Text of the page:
Books of 2013 #1: The Last Policeman

I realized, in retrospect, that I’d read too much ephemeral bullshit online last year and not enough actual books, so my only real resolution for 2013 is to read more books. I certainly have no shortage of candidates — a revised online information diet would still include plenty of sources for new interesting tomes, and that’s where I found book 2013.1, The Last Policeman.

It’s no secret I mostly read so-called “serious” books, but my travel schedule and (frankly) age have softened that prejudice a bit in recent years. I’ve read more SF, devoured all of the Harry Dresden books, and even picked up a bit of a mystery/thriller habit that I initially thought was confined to Robert Parker’s “Spenser” novels (turns out I was wrong, and as a consequence I know in my bones that Tom Cruise is absolutely NOT Jack Reacher).

Anyway, book #1 for 2013 is a hybrid title. The Last Policeman is both a mystery and, technically, a science fiction story. The argument is this: owing to the impending and inexorable arrival of a large asteroid, Earth as we know it has about six months to go. We join the story in media res on that point; the protagonist (Detective Hank Palace) fills us in on the recent past as part of the narrative, so we get to explore how the world reacted as the likelihood of impact moved from “nothing to worry about” to “oh God, oh God, we’re all going to die.” His rumination gives us most of the speculative-fiction bits in the novel (which is otherwise set in a world basically just like our own), since obviously the impending doom of all or most of mankind is going to do some very weird things to society, to the economy, to geopolitics, and most notably to individual humans themselves.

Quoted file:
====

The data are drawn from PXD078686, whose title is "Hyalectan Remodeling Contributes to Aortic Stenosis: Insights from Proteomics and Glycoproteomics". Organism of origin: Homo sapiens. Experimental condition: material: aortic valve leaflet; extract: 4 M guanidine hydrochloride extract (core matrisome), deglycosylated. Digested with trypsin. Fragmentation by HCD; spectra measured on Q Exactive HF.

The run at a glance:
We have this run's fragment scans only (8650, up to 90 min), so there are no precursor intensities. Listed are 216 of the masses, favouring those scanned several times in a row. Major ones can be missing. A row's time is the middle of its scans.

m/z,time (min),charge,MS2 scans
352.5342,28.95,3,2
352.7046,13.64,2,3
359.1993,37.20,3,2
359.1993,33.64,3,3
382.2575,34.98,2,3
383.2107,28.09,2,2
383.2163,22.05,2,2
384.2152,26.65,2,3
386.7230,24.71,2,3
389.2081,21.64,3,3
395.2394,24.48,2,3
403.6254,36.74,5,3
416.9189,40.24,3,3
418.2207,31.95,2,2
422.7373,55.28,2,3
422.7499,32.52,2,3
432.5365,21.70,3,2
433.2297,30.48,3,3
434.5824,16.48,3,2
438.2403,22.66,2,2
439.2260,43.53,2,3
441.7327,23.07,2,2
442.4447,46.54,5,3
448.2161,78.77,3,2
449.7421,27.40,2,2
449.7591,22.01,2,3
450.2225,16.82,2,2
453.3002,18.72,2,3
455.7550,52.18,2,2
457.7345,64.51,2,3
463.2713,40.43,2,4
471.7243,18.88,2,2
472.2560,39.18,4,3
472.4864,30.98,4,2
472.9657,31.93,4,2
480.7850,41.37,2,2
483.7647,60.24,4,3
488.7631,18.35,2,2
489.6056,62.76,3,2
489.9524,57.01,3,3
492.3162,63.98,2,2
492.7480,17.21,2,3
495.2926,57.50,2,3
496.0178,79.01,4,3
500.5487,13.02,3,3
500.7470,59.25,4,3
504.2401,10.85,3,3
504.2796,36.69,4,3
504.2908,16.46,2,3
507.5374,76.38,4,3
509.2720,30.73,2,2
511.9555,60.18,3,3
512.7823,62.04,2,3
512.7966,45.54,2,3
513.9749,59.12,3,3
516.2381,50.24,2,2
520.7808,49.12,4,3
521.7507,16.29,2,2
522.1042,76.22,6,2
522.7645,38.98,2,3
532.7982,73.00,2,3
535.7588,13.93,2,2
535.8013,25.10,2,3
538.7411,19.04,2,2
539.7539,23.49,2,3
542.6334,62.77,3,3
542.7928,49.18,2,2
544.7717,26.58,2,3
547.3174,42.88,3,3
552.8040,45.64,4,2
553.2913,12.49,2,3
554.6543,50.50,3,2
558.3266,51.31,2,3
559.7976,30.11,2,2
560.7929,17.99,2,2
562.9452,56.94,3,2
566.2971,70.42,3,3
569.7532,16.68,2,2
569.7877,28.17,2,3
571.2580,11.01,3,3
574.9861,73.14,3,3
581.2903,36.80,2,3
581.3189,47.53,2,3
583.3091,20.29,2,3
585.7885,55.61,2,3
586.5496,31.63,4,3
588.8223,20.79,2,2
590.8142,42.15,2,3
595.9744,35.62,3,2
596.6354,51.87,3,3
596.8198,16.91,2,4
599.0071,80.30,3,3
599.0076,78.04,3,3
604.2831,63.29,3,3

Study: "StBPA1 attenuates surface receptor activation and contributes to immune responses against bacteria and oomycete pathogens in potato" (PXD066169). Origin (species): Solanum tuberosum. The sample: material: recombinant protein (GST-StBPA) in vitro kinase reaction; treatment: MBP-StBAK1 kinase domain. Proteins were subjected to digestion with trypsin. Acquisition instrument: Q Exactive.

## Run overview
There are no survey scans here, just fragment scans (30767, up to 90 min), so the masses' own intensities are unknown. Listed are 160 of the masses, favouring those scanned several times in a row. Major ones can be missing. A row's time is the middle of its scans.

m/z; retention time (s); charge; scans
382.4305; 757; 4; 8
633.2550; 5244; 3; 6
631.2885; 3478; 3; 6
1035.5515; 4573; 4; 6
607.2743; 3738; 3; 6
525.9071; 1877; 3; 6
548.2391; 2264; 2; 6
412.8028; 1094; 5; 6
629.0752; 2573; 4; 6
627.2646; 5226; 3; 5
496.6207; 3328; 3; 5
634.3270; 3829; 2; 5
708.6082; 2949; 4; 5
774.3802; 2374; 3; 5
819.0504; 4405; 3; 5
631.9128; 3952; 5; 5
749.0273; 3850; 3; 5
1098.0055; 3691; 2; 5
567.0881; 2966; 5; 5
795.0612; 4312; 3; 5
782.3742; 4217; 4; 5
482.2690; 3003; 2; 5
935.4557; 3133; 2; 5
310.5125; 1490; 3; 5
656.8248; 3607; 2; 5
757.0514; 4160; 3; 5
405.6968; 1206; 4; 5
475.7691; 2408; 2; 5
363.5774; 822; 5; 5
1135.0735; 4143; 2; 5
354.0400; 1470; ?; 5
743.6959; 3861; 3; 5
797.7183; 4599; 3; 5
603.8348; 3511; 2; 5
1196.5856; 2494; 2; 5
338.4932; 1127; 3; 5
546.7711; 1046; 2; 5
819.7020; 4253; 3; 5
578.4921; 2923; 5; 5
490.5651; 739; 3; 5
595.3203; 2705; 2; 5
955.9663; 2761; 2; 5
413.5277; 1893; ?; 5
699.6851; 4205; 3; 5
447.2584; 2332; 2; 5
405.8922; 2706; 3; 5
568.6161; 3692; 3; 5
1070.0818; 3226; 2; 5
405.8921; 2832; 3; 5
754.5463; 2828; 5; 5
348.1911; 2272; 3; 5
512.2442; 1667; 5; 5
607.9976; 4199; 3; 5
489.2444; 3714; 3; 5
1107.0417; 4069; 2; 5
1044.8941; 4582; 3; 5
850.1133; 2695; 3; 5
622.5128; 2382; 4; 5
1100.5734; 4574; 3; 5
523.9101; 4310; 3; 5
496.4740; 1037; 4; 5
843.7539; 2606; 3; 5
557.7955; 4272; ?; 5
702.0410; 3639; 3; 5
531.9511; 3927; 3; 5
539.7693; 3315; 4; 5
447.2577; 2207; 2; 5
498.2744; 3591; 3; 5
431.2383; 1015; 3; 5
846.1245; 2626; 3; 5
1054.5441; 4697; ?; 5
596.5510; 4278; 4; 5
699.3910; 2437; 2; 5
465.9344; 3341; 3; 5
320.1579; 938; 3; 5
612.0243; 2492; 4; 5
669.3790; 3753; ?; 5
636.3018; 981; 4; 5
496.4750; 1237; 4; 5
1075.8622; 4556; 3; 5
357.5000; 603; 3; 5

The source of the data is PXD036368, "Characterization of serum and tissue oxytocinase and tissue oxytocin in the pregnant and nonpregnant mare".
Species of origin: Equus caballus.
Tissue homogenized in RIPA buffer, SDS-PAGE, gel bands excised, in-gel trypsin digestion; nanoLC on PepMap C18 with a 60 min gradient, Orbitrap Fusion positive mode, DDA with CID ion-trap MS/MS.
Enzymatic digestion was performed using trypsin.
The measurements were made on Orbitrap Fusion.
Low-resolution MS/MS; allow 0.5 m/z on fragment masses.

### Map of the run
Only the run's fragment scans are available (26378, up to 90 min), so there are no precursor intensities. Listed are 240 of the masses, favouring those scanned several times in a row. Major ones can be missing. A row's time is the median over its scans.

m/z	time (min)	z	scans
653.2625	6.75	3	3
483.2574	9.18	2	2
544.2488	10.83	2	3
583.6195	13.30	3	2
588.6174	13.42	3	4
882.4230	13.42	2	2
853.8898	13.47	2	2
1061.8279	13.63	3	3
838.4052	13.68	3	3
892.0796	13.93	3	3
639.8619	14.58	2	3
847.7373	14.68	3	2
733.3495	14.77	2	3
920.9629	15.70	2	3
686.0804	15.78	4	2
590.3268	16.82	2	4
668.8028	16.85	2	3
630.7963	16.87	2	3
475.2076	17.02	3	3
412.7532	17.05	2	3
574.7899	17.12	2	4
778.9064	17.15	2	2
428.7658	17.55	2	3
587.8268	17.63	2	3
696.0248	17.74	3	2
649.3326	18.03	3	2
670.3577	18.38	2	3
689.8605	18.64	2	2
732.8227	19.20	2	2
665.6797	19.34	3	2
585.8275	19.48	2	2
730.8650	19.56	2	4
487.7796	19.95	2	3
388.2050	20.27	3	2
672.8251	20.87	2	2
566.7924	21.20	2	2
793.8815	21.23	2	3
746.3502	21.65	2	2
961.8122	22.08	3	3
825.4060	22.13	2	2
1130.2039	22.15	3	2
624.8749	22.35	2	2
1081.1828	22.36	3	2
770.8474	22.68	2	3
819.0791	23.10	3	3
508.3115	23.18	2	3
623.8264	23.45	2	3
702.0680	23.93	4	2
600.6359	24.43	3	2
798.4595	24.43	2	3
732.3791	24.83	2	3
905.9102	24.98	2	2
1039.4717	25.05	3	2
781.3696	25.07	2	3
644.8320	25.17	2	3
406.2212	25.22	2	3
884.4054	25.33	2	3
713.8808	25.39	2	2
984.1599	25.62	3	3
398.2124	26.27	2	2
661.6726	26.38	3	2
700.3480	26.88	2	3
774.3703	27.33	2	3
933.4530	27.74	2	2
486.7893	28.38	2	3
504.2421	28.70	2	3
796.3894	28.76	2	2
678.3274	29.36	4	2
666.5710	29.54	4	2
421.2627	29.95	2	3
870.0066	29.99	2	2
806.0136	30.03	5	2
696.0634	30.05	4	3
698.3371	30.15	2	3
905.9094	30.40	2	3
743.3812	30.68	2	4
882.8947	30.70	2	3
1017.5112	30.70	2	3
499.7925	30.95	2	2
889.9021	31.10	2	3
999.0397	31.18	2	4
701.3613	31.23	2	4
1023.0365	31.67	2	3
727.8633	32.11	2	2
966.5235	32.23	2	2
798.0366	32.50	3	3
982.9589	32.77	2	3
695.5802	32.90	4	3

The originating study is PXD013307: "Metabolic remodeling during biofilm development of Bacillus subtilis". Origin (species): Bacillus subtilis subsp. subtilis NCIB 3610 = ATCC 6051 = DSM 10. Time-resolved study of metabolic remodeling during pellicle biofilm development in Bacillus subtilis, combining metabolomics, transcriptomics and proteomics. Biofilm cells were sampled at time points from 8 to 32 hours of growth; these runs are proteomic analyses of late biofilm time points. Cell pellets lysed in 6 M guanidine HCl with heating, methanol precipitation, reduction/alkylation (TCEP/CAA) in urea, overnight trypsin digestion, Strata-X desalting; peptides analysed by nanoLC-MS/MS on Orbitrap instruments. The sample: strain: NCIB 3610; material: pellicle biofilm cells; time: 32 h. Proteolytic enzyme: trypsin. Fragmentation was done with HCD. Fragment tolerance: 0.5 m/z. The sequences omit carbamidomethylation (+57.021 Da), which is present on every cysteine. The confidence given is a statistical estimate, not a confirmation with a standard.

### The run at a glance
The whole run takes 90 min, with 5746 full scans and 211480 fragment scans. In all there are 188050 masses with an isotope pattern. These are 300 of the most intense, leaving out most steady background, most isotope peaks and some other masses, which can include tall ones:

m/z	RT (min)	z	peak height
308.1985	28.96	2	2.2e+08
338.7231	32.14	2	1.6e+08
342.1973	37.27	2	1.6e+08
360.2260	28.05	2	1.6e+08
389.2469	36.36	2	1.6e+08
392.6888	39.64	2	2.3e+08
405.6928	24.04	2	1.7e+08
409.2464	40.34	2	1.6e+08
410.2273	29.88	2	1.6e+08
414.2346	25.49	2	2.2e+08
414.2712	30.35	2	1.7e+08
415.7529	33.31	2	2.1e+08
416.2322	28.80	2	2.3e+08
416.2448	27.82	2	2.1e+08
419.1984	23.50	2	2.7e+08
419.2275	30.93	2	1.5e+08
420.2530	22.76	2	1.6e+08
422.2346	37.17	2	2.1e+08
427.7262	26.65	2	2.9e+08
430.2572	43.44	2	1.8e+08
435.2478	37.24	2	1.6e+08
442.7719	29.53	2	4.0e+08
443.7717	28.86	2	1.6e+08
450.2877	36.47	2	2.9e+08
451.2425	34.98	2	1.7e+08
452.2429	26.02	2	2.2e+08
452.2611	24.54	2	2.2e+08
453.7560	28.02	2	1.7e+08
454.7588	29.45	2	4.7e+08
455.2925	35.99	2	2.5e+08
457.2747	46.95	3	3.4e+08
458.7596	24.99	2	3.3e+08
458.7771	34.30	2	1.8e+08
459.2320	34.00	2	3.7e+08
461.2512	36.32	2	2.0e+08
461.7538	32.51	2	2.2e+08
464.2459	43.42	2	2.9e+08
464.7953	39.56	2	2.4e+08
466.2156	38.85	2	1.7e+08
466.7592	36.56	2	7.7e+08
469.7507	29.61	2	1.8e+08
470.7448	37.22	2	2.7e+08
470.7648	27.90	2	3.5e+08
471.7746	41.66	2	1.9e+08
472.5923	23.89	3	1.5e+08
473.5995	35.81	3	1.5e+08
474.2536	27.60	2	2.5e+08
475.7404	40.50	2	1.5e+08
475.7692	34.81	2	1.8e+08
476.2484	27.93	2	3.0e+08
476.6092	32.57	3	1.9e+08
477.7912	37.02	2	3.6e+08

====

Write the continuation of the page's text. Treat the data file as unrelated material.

Palace’s job as a murder cop has become very odd indeed, since, as zero-hour approaches, more and more people are opting to check out early. Suicides are rampant, which of course creates an excellent smokescreen for a murder or two. It’s not at all inventive that the story hinges on Palace deciding one particular “hanger” was in fact a murder, but it is inventive that it takes place in a world where “well, so fucking what?” is an increasingly viable answer.

The book’s not high lit by any stretch of the imagination — I read the whole thing on New Year’s Day — but it was definitely fun. I’ve learned to be kind of circumspect about recommendations from places like BoingBoing or IO9, but this time around I wasn’t disappointed. I expect I’ll read the other two books Ben Winters has planned for Detective Palace.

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